Defendants here make both evidence sufficiency arguments and arguments aimed at the “clearly established law” inquiry. On the evidence sufficiency front, they primarily argue that Plaintiff presented no credible evidence that Plaintiff himself made any public statements, that Defendant Gates was upset at those statements, or that Defendant Dean-the person who actually proposed the adverse action-had any knowledge of the events at the meeting with Council members. Appellants' Initial Br. at 45. On the clearly established law front, Defendants argue that Plaintiff failed to cite any law with materially similar facts that would have told Defendants their conduct was unconstitutional.5 See Appellants' Initial Br. at 47-9; Appellants' Reply Br. at 10-24. Furthermore, as discussed in more detail below, Defendants also challenge the district court's failure to apply the appropriate legal analysis in determining whether their conduct violated clearly established law. See Appellants' Initial Br. at 39-40. Because Defendants challenge all of these issues, and not merely the sufficiency of the evidence, we conclude that we have jurisdiction to hear this appeal. See Foy v. Holston, 94 F.3d 1528, 1531-32 n. 3 (11th Cir.1996) (stating that we have jurisdiction where both factual issue and clearly established law issue are appealed); Cottrell v. Caldwell, 85 F.3d 1480, 1484-86 (11th Cir.1996) (same); Johnson v. Clifton, 74 F.3d 1087, 1091 (11th Cir.), cert. denied, 519 U.S. 808, 117 S.Ct. 51, 136 L.Ed.2d 15 (1996) (same).
In order to defeat Defendants' right to qualified immunity, Plaintiff must have demonstrated (i) that Defendants' conduct violated his clearly established First Amendment rights,6 and (ii) that a reasonable government official would have been aware of those rights. Tindal v. Montgomery County Comm'n, 32 F.3d 1535, 1539 (11th Cir.1994). It was the district court's task to ascertain whether Plaintiff had met its burden. See Clifton, 74 F.3d at 1091 (stating that district court must determine whether there is genuine issue of material fact as to whether Defendant committed conduct that violated clearly established law).
In assessing the first part of the qualified immunity analysis-i.e., in determining whether an employee's clearly established First Amendment rights have been violated-we conduct a four-part inquiry (“the Bryson test”). See Bryson v. City of Waycross, 888 F.2d 1562, 1565 (11th Cir.1989); Clifton, 74 F.3d at 1092; Beckwith v. City of Daytona Beach Shores, Fla., 58 F.3d 1554, 1563 (11th Cir.1995); Tindal, 32 F.3d at 1539. First, we determine whether the employee's speech may be “fairly characterized as constituting speech on a matter of public concern.” Id. (quoting Rankin v. McPherson, 483 U.S. 378, 384, 107 S.Ct. 2891, 2897, 97 L.Ed.2d 315 (1987)). Second, if the speech addresses a matter of public concern, we apply the Pickering balancing test, “weighing the employee's first amendment interests against ‘the interest of the state, as an employer, in promoting the efficiency of the public services it performs through its employees.’ ” Id. (quoting Pickering v. Board of Education, 391 U.S. 563, 568, 88 S.Ct. 1731, 1734-35, 20 L.Ed.2d 811 (1968)). If the employee prevails on the balancing test, we next inquire as to whether the employee's speech played a “substantial part” in the challenged employment decision (“the Mt. Healthy causation question”). Id. (citing Mt. Healthy City School District Bd. of Education v. Doyle, 429 U.S. 274, 97 S.Ct. 568, 50 L.Ed.2d 471 (1977)). Finally, if the employee shows that his speech was a substantial motivating factor, we ask whether the employer would have terminated the employee even in the absence of the protected speech. Id. (citing Mt. Healthy, 429 U.S. at 286, 97 S.Ct. at 575-76).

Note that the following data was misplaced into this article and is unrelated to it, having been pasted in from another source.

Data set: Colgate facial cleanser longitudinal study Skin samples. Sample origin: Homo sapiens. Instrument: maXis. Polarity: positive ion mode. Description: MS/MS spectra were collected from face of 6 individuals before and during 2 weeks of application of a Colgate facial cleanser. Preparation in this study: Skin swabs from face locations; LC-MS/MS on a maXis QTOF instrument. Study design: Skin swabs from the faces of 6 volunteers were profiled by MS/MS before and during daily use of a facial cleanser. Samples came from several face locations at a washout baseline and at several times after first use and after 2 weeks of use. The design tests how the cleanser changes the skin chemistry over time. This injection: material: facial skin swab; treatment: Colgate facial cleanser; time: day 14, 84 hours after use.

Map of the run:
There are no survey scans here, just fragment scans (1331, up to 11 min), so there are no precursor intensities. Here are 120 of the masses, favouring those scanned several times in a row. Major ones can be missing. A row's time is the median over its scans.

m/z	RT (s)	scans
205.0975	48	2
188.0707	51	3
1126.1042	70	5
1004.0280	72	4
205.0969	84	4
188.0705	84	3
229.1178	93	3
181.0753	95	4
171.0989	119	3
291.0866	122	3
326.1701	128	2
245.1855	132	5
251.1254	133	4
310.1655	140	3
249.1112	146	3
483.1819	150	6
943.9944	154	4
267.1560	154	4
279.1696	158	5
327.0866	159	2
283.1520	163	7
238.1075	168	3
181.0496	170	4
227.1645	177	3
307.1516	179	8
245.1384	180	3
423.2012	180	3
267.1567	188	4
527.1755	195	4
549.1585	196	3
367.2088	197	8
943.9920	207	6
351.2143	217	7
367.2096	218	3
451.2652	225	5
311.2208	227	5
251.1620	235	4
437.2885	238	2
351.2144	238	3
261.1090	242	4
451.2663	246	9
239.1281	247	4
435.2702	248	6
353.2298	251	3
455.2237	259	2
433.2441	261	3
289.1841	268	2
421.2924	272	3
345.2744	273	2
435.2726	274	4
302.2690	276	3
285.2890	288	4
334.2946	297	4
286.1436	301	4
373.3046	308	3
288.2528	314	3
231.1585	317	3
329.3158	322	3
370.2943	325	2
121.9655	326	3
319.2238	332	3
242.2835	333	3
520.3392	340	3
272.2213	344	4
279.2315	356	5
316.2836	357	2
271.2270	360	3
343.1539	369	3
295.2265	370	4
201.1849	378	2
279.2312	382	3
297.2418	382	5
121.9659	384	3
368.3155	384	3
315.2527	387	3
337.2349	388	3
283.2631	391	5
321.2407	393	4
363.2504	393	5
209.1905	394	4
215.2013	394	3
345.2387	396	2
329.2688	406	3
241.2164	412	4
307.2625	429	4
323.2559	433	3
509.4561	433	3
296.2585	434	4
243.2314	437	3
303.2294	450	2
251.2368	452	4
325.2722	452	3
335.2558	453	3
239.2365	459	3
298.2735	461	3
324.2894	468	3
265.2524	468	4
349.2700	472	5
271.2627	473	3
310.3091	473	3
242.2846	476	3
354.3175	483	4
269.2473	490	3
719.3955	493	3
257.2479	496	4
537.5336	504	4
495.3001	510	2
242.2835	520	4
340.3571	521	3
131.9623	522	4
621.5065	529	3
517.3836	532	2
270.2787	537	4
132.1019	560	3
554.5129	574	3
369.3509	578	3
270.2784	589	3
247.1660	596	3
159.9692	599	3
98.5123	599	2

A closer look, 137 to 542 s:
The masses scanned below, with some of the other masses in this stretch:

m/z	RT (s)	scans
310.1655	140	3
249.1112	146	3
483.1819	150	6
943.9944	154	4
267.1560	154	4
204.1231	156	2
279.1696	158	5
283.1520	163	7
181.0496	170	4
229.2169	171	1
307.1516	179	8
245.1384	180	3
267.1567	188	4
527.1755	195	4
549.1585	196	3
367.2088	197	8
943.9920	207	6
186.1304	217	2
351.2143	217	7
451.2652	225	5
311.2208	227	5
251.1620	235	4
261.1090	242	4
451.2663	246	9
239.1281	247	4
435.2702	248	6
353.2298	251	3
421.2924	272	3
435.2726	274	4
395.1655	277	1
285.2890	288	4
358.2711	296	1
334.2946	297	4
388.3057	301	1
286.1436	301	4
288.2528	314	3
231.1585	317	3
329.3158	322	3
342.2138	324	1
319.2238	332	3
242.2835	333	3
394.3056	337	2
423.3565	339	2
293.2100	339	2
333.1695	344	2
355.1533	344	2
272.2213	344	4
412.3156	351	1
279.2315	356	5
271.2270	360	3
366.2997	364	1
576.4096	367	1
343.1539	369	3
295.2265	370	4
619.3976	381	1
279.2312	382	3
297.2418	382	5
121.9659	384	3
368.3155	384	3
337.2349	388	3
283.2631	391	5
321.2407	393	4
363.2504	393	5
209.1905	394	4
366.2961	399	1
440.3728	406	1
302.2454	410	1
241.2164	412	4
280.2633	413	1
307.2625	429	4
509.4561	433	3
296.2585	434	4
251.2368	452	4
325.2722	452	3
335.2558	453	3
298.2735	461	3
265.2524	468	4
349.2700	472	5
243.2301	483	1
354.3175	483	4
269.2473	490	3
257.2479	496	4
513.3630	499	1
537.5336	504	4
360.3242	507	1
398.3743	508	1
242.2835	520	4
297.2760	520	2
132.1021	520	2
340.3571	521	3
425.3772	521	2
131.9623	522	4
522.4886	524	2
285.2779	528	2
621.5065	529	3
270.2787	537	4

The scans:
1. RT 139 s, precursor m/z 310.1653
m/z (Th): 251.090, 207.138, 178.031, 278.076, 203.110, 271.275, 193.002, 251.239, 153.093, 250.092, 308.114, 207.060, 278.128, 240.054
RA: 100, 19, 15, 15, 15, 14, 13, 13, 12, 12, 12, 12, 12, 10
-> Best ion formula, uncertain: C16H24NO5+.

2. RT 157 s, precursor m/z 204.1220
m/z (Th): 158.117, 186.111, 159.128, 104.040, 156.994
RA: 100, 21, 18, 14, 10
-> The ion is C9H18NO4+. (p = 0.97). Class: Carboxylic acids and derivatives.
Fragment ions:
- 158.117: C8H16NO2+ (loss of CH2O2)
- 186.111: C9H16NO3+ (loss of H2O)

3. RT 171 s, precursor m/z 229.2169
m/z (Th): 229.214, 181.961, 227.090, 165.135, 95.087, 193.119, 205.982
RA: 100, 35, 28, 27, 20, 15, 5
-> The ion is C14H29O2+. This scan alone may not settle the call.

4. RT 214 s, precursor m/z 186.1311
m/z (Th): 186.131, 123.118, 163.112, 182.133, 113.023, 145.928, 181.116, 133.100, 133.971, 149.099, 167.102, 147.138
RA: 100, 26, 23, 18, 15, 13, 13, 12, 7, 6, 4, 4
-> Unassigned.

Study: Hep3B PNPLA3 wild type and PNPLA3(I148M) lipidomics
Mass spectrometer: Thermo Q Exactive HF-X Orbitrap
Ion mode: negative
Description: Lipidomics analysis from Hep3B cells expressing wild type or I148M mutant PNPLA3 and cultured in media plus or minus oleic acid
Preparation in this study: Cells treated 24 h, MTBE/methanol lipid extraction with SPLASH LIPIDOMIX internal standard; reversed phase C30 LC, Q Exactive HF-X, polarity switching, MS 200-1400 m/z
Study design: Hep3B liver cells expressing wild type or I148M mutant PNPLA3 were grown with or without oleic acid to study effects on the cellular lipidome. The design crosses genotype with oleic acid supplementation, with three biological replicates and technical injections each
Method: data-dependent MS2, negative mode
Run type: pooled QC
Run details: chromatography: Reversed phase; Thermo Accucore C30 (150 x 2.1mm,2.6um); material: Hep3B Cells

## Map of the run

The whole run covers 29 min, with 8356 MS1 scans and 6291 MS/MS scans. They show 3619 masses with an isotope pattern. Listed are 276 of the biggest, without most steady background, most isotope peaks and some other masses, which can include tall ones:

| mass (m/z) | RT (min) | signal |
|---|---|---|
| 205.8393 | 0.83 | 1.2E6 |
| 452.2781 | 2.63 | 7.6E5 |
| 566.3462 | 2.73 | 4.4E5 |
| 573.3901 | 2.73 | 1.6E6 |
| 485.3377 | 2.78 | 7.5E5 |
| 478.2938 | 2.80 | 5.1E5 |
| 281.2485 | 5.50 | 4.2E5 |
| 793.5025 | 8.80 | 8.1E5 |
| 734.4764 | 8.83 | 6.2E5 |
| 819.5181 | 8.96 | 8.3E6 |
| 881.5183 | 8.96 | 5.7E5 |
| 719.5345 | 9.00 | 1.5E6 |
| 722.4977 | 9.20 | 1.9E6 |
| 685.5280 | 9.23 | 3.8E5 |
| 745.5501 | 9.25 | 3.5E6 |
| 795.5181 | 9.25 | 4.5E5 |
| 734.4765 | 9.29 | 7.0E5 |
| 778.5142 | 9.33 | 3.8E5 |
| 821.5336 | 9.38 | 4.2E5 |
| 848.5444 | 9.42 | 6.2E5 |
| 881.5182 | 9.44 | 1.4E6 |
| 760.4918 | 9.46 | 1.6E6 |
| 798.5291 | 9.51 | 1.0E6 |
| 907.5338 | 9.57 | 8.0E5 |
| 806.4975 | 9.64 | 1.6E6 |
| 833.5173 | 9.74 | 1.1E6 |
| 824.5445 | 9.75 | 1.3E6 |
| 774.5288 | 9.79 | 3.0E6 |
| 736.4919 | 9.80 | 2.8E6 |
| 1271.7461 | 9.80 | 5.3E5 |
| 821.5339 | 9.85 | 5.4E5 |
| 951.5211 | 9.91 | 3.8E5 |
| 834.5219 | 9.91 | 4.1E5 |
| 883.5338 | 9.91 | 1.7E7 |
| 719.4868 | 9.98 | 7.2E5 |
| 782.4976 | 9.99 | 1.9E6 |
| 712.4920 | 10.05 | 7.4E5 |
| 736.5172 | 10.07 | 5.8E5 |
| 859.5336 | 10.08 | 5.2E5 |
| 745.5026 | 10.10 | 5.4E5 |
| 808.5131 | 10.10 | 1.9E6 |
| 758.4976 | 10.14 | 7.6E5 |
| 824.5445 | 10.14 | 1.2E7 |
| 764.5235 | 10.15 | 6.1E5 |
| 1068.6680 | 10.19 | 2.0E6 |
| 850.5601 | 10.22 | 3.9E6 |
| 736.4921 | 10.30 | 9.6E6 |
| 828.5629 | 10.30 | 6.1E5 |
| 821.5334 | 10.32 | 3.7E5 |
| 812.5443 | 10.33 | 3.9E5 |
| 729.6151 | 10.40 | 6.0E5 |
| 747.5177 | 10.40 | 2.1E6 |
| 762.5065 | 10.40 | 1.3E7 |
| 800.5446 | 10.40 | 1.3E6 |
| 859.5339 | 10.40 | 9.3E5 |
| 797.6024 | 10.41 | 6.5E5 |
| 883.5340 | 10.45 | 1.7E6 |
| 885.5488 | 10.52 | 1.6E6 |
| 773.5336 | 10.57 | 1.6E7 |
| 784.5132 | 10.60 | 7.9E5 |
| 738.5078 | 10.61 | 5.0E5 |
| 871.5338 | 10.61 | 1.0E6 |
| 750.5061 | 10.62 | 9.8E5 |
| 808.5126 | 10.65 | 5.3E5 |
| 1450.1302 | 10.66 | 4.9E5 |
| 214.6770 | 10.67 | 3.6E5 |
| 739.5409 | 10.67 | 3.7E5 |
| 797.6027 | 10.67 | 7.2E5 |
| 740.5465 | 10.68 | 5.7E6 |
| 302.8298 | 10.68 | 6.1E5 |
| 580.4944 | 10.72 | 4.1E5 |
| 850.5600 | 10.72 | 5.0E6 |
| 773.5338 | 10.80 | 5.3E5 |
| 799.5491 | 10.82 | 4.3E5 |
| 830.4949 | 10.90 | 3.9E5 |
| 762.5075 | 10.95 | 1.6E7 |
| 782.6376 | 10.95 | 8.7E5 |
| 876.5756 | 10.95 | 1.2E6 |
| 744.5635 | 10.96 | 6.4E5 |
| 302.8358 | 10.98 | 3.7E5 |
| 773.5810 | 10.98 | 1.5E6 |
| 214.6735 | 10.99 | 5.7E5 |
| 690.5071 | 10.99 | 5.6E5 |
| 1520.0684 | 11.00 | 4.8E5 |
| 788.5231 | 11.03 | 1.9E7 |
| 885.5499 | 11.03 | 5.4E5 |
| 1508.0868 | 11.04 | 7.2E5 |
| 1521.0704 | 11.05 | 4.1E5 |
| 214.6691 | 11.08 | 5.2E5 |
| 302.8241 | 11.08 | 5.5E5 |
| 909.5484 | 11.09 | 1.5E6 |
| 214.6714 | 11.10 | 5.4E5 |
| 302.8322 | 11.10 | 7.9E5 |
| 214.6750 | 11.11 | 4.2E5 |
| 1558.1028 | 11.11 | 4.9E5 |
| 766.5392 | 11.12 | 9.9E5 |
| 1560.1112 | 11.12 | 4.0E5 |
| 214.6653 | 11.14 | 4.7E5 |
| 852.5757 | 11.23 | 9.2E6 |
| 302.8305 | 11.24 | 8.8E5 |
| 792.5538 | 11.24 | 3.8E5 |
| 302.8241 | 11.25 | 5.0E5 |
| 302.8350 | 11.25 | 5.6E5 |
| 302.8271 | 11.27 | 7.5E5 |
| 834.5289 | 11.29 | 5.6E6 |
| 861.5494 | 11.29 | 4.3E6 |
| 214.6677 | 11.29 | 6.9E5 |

In the case at hand, the district court determined both that Plaintiff's speech addressed a matter of public concern (part 1) and that Plaintiff had presented sufficient evidence to establish a genuine issue of material fact as to whether his speech was a substantial factor in the actions taken against him (part 3). The court did not, however, perform the Pickering balancing test (part 2) or ask if there was a genuine issue of material fact as to whether Defendants would have terminated Plaintiff regardless of his speech (part 4). According to the court, the Pickering analysis is appropriate:
only when the state fires an employee for conduct that turns out to be protected, but that the state as an employer has an interest in not tolerating such conduct [sic]. The [c]ourt may also conduct the Pickering analysis if the state claims that, although the employee did engage in protected conduct, it fired him for related unprotected conduct. However, if the conduct for which the state claims to have fired the employee is unrelated to the protected conduct, a Mt. Healthy causation question is presented, and that question is for the jury.